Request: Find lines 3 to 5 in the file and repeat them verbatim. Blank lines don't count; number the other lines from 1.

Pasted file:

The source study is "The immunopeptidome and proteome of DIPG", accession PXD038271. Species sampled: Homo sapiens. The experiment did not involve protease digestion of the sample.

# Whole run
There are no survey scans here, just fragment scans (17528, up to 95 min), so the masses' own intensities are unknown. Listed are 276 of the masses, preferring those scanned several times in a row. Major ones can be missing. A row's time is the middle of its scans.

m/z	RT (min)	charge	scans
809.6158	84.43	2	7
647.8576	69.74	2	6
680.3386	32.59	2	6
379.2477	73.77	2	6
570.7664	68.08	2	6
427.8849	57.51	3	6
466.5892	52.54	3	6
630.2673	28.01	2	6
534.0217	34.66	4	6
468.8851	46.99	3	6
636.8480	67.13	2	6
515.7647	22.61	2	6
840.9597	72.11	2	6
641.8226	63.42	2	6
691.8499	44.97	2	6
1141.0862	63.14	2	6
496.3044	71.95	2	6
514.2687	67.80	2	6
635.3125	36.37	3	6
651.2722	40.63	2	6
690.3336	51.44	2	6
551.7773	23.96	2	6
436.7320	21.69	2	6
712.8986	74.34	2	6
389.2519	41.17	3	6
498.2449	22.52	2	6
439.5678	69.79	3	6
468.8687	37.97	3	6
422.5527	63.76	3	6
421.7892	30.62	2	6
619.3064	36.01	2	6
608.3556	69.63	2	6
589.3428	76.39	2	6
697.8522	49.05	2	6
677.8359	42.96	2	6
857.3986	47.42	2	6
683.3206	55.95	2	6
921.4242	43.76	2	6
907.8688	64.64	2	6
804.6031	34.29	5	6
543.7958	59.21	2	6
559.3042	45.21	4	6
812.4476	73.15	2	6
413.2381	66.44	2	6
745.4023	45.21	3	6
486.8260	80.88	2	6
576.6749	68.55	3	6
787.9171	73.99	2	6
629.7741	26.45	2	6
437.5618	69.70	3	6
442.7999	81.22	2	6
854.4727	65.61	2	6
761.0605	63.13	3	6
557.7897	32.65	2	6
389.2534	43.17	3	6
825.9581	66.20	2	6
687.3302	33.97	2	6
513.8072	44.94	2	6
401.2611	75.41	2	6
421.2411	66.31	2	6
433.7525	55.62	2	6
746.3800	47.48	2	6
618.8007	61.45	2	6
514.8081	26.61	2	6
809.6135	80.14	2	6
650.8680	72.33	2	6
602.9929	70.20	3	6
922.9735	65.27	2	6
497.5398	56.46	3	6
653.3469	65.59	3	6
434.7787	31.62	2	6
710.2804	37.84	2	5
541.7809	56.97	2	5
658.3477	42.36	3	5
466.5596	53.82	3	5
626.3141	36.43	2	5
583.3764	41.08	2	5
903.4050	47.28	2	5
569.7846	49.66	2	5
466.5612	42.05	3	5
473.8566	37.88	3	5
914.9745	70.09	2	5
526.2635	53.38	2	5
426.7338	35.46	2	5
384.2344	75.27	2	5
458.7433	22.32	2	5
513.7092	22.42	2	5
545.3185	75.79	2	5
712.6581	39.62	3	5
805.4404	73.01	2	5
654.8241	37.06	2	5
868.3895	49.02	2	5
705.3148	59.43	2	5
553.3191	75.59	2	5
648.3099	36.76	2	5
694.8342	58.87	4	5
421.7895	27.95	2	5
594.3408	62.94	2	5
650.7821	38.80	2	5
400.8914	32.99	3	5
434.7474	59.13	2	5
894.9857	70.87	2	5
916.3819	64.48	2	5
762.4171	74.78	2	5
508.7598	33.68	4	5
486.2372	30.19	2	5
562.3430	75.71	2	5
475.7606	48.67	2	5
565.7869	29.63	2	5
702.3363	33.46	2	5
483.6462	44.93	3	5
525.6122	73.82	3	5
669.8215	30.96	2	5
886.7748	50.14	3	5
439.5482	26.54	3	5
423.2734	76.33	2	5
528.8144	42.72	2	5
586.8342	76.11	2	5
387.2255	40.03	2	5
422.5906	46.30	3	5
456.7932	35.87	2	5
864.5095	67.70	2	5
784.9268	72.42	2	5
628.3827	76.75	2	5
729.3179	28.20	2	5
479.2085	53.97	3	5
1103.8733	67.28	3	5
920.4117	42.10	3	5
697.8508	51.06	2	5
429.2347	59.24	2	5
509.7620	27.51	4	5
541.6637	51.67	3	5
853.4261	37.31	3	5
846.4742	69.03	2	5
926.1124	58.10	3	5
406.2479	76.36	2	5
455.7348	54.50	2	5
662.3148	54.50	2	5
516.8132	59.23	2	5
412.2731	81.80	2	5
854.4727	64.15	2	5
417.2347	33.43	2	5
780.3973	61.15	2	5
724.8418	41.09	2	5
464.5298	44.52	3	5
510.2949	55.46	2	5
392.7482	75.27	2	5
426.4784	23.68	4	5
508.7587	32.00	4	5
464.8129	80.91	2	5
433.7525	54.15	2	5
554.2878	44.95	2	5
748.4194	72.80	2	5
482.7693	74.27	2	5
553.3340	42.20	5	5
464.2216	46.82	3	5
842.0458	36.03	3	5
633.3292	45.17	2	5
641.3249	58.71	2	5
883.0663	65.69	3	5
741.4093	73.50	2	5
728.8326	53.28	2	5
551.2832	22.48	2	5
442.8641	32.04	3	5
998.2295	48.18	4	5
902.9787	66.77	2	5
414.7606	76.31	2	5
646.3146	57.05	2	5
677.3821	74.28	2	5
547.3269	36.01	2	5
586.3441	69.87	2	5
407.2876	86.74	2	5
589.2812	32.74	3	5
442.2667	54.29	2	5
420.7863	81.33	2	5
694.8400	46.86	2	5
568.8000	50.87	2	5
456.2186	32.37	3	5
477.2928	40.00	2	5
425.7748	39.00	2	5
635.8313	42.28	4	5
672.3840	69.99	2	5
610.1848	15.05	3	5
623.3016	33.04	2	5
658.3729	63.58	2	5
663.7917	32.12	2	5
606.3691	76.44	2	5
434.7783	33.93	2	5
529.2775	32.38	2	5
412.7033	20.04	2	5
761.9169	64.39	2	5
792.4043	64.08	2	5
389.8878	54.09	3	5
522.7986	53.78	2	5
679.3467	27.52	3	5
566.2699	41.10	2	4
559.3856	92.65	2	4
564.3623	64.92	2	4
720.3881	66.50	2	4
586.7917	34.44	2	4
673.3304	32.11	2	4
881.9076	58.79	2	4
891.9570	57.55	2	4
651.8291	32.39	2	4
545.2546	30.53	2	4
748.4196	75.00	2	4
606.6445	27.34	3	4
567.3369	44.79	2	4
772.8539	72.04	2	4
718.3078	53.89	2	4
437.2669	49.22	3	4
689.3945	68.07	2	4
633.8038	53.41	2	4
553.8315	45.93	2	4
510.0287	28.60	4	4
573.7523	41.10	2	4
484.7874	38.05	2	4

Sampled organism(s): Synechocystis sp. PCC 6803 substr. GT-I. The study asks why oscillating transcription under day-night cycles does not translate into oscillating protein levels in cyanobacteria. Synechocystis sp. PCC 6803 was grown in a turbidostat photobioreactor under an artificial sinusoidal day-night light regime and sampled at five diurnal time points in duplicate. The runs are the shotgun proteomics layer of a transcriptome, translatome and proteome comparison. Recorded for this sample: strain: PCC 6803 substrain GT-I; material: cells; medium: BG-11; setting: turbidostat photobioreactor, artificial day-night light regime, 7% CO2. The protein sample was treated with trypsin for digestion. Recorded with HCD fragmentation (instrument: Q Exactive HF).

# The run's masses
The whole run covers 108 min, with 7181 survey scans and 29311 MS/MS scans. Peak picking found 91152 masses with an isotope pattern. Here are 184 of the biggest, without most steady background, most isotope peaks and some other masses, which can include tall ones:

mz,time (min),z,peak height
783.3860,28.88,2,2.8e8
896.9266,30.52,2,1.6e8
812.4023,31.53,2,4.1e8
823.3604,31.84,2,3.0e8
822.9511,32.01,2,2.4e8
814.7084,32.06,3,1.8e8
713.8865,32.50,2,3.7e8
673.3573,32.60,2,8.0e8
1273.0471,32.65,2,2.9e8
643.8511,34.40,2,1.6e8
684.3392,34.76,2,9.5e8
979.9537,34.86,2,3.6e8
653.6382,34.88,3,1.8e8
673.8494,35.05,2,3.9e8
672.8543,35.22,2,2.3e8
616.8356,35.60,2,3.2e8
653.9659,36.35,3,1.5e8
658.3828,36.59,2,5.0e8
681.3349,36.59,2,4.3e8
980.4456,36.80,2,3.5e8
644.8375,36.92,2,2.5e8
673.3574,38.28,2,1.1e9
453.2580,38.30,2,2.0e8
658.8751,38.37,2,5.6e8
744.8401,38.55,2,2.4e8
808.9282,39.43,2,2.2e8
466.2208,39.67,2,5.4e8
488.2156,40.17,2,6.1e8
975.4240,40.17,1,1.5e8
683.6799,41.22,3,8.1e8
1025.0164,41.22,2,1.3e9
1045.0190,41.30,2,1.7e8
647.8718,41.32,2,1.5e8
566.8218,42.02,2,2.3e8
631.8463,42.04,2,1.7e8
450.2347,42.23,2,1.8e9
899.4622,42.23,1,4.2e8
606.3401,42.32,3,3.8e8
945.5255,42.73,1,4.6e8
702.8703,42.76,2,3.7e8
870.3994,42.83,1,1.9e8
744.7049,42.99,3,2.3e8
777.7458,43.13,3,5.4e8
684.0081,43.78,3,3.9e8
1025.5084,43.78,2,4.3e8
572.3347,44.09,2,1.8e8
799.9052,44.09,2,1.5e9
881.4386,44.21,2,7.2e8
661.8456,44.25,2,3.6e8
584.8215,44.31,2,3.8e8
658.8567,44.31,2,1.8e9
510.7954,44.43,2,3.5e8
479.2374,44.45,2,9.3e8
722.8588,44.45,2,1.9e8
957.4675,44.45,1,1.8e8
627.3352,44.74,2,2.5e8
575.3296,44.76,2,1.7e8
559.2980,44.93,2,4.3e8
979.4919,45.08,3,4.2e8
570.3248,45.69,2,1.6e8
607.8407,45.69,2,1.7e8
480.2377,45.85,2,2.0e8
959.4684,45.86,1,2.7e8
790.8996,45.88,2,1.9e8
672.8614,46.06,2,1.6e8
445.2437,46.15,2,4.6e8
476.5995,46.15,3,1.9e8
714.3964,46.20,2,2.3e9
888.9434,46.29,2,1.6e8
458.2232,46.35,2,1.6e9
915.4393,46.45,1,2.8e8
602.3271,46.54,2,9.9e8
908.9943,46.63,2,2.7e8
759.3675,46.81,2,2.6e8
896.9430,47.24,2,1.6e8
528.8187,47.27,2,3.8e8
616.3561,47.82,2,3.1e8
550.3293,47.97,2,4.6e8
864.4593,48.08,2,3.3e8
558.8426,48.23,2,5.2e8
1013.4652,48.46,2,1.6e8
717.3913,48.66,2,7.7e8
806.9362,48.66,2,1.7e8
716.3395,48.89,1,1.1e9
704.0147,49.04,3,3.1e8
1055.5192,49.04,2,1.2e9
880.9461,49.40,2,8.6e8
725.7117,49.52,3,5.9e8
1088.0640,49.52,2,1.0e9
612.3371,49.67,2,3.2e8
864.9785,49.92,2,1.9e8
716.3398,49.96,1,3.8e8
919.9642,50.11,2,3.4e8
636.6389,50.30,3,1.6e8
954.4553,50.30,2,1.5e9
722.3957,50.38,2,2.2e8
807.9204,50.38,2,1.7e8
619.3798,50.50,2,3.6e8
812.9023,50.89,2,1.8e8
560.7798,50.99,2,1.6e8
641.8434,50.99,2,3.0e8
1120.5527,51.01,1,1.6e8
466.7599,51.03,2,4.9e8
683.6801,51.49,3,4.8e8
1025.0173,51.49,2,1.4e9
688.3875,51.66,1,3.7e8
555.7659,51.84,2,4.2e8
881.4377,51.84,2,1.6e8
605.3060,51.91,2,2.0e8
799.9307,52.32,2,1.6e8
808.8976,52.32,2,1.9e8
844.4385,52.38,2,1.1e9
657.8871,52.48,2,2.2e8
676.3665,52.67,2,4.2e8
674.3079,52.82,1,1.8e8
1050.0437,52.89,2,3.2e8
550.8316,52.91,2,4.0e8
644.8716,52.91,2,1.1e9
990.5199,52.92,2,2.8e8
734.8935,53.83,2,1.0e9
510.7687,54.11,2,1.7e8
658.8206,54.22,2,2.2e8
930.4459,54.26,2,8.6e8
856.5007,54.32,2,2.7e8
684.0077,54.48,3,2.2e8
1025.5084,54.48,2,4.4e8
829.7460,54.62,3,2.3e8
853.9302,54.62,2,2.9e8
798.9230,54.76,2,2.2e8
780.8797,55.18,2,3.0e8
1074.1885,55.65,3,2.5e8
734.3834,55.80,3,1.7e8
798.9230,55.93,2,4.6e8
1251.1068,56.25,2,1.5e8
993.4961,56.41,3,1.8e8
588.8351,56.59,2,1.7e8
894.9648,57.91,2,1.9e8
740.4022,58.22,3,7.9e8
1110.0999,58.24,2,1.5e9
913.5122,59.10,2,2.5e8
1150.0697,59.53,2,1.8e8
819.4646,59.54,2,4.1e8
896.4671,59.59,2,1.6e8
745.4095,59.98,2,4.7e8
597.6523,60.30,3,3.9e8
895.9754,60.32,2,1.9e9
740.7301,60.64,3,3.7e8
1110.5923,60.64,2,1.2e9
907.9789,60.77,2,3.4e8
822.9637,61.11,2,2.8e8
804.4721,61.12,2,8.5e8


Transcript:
There are no survey scans here, just fragment scans (17528, up to 95 min), so the masses' own intensities are unknown. Listed are 276 of the masses, preferring those scanned several times in a row. Major ones can be missing. A row's time is the middle of its scans.

m/z	RT (min)	charge	scans
809.6158	84.43	2	7